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Cinna Arundinacea- Wood Reedgrass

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Wood Reedgrass is not like lawn grass. It is usually found in wetlands as it prefers moist, wet soil. It can tolerate any soil texture if it is a rich, moist, organic loamy type of ground.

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$5.99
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Cinna Arundinacea- Wood Reedgrass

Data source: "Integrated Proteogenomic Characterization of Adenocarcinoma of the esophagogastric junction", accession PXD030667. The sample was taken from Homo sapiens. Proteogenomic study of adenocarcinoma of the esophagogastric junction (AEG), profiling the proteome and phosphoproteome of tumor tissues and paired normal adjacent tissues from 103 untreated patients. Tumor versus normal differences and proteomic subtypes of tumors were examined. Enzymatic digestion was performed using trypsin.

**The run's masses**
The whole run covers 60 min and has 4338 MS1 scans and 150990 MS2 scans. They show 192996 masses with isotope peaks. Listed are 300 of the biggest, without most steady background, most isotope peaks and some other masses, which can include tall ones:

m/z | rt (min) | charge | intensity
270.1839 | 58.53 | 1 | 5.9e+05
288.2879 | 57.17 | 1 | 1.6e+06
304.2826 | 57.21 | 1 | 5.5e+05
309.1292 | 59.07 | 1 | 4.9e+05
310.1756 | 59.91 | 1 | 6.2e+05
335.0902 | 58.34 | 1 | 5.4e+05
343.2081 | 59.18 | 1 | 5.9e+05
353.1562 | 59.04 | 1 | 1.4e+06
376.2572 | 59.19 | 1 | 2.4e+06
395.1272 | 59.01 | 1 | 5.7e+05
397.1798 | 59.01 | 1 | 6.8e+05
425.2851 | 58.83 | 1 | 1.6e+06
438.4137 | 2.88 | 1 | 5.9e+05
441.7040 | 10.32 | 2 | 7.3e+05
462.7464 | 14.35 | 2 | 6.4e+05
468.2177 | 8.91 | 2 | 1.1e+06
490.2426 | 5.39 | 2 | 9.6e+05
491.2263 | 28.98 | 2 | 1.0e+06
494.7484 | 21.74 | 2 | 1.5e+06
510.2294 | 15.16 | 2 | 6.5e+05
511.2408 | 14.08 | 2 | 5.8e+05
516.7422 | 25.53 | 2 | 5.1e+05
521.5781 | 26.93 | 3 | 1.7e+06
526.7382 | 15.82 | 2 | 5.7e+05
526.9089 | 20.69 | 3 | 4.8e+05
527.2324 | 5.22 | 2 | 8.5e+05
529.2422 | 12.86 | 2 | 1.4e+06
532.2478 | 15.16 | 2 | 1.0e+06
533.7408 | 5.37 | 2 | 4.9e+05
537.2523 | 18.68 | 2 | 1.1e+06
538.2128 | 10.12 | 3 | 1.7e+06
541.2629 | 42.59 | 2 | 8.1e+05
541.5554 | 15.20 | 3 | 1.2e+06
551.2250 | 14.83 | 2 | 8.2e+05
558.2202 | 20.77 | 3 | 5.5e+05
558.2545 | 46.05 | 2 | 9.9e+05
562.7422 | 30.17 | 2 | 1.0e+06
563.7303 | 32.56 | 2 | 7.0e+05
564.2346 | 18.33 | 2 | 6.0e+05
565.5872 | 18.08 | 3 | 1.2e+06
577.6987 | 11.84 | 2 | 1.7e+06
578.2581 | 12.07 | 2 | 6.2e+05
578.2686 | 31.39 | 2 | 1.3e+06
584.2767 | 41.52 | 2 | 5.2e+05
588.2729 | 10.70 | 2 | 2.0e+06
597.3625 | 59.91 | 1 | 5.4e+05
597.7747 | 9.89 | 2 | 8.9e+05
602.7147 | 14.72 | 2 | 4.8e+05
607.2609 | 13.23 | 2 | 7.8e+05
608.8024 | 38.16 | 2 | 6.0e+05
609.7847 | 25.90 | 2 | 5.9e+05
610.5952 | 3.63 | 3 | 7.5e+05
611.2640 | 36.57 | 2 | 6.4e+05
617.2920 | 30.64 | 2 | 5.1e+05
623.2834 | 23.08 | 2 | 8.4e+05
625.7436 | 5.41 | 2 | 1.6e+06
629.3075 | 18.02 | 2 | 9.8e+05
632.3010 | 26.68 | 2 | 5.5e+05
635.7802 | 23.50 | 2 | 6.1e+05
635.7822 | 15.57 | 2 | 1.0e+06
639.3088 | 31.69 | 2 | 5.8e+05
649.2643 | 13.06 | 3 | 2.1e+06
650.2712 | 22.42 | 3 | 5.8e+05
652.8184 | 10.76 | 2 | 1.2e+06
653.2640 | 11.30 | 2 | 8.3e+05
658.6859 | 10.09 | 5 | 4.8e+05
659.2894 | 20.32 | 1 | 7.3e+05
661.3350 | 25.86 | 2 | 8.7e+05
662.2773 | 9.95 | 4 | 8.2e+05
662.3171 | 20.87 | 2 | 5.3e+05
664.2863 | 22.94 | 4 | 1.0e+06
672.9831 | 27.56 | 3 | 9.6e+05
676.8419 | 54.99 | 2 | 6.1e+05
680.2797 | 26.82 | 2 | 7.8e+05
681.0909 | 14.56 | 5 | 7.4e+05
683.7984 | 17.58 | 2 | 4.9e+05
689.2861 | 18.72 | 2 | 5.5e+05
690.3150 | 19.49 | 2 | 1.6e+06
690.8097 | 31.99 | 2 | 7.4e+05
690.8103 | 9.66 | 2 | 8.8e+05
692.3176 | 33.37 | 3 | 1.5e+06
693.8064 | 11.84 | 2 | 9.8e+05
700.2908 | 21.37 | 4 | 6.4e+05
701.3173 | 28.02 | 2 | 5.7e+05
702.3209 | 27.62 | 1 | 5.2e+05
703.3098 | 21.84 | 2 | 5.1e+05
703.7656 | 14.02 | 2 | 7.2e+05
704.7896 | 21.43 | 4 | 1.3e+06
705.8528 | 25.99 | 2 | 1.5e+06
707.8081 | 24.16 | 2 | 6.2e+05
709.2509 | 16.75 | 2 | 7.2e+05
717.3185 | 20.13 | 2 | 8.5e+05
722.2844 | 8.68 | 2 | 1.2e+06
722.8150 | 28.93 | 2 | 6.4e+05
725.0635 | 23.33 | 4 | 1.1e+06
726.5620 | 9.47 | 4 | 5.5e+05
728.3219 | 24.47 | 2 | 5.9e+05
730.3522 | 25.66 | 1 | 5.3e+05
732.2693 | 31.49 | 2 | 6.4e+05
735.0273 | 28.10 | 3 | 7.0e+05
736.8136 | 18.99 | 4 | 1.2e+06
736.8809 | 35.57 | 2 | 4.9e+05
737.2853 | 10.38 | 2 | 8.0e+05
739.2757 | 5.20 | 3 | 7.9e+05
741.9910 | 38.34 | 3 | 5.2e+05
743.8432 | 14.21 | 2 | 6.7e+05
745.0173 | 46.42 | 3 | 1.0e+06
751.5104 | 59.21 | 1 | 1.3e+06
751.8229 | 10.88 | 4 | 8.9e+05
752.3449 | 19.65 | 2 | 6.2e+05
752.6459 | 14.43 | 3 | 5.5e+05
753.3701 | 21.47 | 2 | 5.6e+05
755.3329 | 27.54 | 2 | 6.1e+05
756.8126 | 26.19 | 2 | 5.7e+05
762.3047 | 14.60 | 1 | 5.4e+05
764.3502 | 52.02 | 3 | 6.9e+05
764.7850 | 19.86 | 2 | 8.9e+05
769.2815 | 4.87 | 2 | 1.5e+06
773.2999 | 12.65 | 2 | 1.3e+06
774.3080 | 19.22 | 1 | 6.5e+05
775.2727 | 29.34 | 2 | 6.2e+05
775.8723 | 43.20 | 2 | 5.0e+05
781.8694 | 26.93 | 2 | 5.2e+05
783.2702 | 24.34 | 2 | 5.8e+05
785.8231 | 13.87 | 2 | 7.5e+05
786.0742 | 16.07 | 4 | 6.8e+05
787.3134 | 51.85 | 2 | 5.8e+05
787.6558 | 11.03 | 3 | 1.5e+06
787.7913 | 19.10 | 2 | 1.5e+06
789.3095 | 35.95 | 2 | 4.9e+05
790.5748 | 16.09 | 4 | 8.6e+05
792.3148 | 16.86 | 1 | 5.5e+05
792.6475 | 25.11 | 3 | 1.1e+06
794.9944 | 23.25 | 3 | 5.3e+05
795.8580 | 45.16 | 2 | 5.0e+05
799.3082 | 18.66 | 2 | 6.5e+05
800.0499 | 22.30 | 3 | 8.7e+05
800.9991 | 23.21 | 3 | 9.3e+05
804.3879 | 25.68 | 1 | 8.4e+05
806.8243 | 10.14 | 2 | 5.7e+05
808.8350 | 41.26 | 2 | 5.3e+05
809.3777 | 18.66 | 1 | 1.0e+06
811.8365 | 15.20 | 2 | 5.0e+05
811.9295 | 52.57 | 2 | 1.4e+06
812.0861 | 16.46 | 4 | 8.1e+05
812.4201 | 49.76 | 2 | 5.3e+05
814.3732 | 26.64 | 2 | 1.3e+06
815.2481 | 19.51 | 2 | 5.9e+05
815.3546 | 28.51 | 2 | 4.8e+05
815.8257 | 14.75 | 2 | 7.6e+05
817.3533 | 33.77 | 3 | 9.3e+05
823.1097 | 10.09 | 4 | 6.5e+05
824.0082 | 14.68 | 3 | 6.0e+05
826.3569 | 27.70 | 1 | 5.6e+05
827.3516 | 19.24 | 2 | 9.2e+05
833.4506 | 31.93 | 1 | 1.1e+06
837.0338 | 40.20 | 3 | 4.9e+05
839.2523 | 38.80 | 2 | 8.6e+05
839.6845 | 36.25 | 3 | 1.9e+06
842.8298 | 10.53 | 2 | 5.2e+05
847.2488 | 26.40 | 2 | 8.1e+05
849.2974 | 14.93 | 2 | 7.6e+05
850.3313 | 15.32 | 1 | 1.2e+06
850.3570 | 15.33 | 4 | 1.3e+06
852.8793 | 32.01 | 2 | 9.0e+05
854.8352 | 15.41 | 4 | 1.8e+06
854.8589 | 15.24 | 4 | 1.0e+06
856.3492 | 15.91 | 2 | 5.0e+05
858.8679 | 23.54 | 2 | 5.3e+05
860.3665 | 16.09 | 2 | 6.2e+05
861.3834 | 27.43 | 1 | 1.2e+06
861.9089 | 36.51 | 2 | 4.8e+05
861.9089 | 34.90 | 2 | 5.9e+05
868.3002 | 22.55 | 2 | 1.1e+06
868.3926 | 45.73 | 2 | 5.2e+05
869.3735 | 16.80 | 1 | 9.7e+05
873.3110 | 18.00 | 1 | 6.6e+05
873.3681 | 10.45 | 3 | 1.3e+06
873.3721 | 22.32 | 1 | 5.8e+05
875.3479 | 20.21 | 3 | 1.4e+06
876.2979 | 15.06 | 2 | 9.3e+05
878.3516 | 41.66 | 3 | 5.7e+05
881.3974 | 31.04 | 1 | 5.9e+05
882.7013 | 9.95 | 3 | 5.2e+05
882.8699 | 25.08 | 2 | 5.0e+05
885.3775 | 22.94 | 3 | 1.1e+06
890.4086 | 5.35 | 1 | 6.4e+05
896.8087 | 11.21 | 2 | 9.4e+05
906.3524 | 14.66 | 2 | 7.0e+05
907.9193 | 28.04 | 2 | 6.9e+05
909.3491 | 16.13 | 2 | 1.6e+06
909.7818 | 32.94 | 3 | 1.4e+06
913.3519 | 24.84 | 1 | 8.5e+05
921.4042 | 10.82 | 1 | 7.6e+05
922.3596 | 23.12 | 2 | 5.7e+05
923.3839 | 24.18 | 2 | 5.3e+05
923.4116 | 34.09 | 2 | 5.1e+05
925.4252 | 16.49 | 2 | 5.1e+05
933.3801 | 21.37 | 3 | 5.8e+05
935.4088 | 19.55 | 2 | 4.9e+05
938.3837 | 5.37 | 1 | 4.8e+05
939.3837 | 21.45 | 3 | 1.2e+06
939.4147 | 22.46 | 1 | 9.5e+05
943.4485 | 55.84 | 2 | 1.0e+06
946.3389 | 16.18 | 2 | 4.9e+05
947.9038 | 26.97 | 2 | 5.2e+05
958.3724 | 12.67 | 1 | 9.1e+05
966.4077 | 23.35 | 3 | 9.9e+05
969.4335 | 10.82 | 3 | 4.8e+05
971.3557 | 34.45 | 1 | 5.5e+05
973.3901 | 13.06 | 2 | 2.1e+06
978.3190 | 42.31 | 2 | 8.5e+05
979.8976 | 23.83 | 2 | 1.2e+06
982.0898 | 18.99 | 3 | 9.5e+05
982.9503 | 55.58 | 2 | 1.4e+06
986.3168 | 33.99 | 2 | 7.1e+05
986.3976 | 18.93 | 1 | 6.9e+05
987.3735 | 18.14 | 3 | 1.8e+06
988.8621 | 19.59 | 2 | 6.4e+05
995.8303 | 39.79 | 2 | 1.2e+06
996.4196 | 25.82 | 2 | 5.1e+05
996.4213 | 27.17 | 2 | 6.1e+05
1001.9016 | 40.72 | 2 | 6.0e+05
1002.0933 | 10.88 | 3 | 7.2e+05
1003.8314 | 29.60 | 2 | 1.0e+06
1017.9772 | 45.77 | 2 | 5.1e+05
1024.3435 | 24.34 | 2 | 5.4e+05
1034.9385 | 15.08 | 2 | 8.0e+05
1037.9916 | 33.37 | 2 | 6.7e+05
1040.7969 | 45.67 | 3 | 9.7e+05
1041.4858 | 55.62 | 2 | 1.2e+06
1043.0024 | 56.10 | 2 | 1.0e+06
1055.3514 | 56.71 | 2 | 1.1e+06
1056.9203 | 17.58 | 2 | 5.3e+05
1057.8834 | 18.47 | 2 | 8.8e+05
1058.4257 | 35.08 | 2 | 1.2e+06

Present throughout Canada and the Eastern United States, Wood Reedgrass is regarded as a tall, attractive plant. As part of the Grass family, its green foliage is spongy with a medium texture to it. It grows upright and prefers to grow in bunches. Wood Reedgrass is not like lawn grass. It is usually found in wetlands as it prefers moist, wet soil. It can tolerate any soil texture if it is a vibrant, moist, organic loamy type of ground. When found in a non-wetland setting invariably it is growing in a damp area. It prefers dappled sun as it is tolerant to partial shade. It survives cold winters reaching temperatures of -33 degrees Fahrenheit. This plant is native to Canada and the United States but is seldom found in the Western region of the United States. Growth occurs at a moderate rate, but it has a long lifespan. At maturity, it reaches its maximum height range of about three to five feet. Physical characteristics include long, narrow leaf blades that grow as long as 12 inches and span a half inch. Its roots reach a minimum of 16 inches down. This perennial plant produces green flowers in the summer and yellow seeds that end in the fall. It only reproduces using seeds or sprigs. In the fall, the flowered grain-like stalk ripens to a tan or golden-brown color. While it is fire resistant, it does not fare well in drought conditions or fire. Overall, it is a hardy plant that needs a low amount of water. It grows actively in the spring and has a slow regrowth process. It lives in river or stream floodplains, swamps, forests, shorelines of lakes or rivers, marshes and along the edges of wetlands. Its fibrous roots protect against soil erosion and work well in a stormwater basin setting. It provides cover, food, nesting and housing for songbirds and wildlife. Grazing animals consider the Wood Reedgrass to be a delicacy and devour it whenever they can. The Iroquois used this plant to treat diabetes.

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